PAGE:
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We have previously written about new guidance from the Administration that will make it easier for states to both ignore Affordable Care Act (ACA) coverage and consumer protection rules, and weaken the ACA Marketplace.

Last week, the Centers for Medicare & Medicaid Services (CMS) issued waiver concepts about how states can implement the new guidance. As Kaiser Health reported, “It is intended to roll back key elements of Obama-era requirements, which were designed to promote enrollment in ACA plans that cover a broad range of medical needs and meet uniform national standards.” In the name of “innovation,” these waivers would virtually allow states to create a separate Marketplace by expanding the use of less comprehensive coverage that does not meet ACA standards. These plans, having lower premiums, would attract younger healthier consumers while leaving older sicker people in ever more expensive ACA plans.

The new guidance also allows states to disregard ACA rules governing the use of subsidies to purchase insurance. The ACA currently restricts the use of subsidies to help low-income consumers purchase ACA-compliant coverage. Under the newly issued guidance, states may expand or further restrict who is eligible for a subsidy or allow subsidies to be used for this junk insurance. States would also be allowed to base subsidies on age instead of income. This is a complete reversal of longstanding policy regulating the use of these subsidies, which is critical to the strength of the ACA Marketplace.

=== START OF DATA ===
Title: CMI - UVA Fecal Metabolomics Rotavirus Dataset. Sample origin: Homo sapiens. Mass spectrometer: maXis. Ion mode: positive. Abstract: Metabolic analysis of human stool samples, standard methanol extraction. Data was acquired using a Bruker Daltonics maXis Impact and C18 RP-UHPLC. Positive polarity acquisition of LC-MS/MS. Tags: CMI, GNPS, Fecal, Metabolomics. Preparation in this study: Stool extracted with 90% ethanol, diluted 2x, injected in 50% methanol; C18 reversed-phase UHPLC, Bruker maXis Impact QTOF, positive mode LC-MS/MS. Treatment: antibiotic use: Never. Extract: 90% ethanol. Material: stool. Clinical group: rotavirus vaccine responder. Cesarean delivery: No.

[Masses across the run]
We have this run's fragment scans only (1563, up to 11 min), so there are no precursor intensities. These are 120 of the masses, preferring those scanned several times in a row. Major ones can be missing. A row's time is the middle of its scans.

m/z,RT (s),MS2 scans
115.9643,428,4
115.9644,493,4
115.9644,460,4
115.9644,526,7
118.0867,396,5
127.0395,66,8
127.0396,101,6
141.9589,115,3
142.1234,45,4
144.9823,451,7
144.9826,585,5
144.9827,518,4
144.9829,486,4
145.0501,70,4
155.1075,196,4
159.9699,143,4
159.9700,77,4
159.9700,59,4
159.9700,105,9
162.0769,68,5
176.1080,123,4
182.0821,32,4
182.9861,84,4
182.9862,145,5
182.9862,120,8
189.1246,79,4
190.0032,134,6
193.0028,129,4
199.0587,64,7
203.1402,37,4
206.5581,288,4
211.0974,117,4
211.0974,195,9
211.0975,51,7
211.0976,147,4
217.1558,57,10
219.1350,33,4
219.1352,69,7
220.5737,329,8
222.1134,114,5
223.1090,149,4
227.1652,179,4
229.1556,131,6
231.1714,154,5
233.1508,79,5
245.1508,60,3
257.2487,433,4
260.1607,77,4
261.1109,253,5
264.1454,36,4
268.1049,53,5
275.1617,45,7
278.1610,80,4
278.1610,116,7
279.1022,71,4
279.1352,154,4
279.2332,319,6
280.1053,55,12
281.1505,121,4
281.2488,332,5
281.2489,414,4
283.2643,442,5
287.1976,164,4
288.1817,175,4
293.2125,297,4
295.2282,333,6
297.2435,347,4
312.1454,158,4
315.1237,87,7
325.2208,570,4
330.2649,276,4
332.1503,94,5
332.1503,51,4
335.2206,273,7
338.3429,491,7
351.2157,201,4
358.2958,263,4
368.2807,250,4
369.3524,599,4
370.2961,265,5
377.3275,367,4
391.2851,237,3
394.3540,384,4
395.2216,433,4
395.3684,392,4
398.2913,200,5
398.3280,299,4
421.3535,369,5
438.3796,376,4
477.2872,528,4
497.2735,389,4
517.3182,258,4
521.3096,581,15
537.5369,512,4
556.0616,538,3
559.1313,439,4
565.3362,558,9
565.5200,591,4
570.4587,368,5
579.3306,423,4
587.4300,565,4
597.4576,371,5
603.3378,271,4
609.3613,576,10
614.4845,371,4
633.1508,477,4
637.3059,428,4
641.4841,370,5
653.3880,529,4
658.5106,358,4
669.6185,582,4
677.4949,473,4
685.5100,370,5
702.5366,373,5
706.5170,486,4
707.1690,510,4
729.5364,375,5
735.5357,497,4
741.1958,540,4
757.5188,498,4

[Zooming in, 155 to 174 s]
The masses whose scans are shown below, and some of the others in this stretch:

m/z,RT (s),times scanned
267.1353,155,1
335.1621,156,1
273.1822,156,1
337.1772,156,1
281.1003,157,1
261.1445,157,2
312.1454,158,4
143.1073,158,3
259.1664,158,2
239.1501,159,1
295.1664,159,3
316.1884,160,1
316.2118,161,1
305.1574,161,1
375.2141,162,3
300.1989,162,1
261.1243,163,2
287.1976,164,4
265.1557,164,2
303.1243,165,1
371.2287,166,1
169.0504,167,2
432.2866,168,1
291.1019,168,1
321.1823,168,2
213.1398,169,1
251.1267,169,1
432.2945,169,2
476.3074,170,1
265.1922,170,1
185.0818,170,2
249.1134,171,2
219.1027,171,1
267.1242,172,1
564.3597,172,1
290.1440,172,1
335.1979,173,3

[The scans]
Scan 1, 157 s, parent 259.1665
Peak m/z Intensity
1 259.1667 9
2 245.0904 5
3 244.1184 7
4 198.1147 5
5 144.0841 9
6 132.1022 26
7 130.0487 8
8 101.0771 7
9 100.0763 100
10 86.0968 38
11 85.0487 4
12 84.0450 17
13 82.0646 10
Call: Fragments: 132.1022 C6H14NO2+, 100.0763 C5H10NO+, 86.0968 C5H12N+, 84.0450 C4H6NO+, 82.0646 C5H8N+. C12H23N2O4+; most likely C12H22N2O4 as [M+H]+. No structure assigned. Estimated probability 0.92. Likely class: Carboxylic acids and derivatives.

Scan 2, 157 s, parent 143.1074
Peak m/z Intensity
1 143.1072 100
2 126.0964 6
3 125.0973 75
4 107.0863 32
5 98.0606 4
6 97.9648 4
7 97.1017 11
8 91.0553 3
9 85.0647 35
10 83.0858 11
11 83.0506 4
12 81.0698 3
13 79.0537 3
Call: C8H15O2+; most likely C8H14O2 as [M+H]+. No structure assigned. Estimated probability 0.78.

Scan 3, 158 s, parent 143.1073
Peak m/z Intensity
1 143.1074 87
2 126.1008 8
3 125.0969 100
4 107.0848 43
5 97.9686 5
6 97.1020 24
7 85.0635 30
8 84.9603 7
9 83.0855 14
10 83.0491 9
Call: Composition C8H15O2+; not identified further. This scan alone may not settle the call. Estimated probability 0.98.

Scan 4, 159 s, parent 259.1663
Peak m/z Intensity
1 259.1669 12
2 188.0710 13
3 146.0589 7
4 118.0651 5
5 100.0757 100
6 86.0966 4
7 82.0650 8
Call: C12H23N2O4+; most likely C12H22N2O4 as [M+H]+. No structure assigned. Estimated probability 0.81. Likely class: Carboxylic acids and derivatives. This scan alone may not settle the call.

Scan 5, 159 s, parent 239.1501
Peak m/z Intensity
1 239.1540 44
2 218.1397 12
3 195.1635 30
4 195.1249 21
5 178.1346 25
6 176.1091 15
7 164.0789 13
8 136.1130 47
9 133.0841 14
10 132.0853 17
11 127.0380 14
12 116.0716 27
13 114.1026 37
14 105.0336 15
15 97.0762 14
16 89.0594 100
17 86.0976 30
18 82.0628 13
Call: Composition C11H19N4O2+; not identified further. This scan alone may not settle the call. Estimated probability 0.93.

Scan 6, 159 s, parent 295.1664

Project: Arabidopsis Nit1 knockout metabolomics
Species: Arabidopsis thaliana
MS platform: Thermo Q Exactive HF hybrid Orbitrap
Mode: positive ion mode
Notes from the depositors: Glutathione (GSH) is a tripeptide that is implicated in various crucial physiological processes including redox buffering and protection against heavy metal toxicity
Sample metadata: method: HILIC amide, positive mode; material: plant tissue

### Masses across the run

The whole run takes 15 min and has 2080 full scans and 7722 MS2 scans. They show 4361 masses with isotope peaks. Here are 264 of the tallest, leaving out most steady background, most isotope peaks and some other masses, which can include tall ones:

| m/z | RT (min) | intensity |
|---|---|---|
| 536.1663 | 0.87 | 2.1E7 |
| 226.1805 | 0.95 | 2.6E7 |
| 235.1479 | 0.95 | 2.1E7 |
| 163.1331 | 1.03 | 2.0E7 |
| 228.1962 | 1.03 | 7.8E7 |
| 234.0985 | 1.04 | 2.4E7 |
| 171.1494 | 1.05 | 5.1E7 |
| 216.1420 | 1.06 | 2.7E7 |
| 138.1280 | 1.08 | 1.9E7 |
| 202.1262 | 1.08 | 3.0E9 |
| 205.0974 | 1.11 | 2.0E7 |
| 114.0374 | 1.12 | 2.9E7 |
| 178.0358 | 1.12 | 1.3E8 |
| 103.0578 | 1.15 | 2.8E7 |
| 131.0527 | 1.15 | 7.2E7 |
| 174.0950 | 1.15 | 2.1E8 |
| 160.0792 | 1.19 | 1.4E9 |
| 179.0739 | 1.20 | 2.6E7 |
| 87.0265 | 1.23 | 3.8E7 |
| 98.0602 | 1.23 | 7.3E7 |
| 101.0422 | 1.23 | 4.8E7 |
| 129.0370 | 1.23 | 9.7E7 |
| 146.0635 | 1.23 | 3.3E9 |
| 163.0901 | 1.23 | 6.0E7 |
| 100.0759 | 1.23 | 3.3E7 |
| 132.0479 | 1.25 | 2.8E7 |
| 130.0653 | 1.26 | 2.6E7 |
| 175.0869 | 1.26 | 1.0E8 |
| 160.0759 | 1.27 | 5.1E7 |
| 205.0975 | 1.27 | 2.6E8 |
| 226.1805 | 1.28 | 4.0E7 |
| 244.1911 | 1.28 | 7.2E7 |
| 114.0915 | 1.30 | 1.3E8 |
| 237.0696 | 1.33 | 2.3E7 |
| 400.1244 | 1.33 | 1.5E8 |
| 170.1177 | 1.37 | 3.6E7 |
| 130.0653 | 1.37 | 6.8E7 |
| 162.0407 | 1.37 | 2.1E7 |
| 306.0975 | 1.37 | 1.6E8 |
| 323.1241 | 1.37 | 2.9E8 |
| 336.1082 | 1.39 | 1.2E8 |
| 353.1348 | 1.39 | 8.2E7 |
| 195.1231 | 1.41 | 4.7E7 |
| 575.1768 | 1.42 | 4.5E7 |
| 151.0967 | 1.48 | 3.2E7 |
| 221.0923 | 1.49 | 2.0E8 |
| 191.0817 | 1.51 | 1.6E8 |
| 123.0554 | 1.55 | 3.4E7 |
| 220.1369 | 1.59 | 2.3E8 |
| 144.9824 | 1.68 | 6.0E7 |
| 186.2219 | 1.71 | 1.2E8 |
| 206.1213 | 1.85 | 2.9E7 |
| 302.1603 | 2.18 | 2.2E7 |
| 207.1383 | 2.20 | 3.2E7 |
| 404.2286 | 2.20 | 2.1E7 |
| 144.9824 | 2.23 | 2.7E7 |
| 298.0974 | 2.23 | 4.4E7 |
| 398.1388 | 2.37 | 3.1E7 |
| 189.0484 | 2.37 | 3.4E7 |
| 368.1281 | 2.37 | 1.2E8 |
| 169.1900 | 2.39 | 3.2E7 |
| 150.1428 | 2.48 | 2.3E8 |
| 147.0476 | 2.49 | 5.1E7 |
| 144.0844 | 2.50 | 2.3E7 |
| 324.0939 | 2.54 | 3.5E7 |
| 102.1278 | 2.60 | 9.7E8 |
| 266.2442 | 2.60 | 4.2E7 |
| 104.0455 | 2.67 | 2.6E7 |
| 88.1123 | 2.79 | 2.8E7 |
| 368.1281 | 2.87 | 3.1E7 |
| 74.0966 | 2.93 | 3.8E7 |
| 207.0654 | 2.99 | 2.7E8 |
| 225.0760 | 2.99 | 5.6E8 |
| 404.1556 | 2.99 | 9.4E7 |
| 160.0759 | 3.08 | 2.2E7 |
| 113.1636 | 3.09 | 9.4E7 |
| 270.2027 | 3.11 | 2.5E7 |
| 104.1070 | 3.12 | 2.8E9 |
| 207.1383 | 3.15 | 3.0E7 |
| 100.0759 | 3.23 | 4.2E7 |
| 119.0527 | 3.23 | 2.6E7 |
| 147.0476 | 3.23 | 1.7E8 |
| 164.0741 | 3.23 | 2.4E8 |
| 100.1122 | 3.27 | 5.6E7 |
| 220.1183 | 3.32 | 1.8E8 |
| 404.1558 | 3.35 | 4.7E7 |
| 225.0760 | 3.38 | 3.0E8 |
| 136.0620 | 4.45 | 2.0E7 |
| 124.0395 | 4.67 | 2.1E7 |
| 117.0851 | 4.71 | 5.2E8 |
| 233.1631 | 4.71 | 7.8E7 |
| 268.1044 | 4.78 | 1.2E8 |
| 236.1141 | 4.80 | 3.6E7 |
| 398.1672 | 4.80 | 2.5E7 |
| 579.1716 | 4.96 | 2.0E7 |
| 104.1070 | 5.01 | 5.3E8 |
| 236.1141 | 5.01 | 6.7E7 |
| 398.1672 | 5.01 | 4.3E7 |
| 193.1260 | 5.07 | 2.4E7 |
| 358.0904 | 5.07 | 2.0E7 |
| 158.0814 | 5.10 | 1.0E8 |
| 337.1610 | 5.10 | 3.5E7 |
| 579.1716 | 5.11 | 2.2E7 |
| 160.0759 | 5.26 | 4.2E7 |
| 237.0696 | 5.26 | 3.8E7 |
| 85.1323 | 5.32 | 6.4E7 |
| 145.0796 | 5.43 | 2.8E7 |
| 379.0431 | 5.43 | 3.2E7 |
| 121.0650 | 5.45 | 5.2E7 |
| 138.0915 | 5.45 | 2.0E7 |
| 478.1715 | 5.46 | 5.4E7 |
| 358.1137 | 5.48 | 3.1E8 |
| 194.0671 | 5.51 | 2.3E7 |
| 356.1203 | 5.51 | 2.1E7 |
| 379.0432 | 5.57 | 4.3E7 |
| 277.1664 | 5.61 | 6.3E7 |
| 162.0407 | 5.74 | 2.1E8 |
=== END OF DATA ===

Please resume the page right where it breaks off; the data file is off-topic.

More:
There is some doubt as to whether this guidance from CMS passes legal muster. As the Washington Post reports, “Reps. Richard E. Neal (Mass.), ranking minority-party member of the Ways and Means Committee, and Frank Pallone Jr. (N.J.), his counterpart on Energy and Commerce, dispatched a letter Thursday to the secretary of HHS and two other Cabinet members in which they contended that the waiver concepts are illegal.” In an analysis, the Brookings Institution also casts doubt on the legality and permissibility of this guidance, which was developed outside of a formal rule making process. We strongly urge all federal agencies to be transparent regarding opportunities for public comment and active in promoting such opportunities, in order to gather broad feedback from stakeholders and the public. This is especially true of regulatory matters affecting the health care of millions of consumers.

In a speech last week to the American Legislative Exchange Council, CMS Administrator Verma is quoted as saying “So, I am having a real hard time understanding all of the criticism leveled at this Administration. Critics see subterfuge. The reality…we’ve delivered stabilization.” This is clearly not true. The Center for Medicare Advocacy has extensively highlighted actions taken by the Administration that have weakened not stabilized the ACA. Criticism of the Administration’s actions has certainly been warranted. If it looks like health care sabotage, then it must be health care sabotage.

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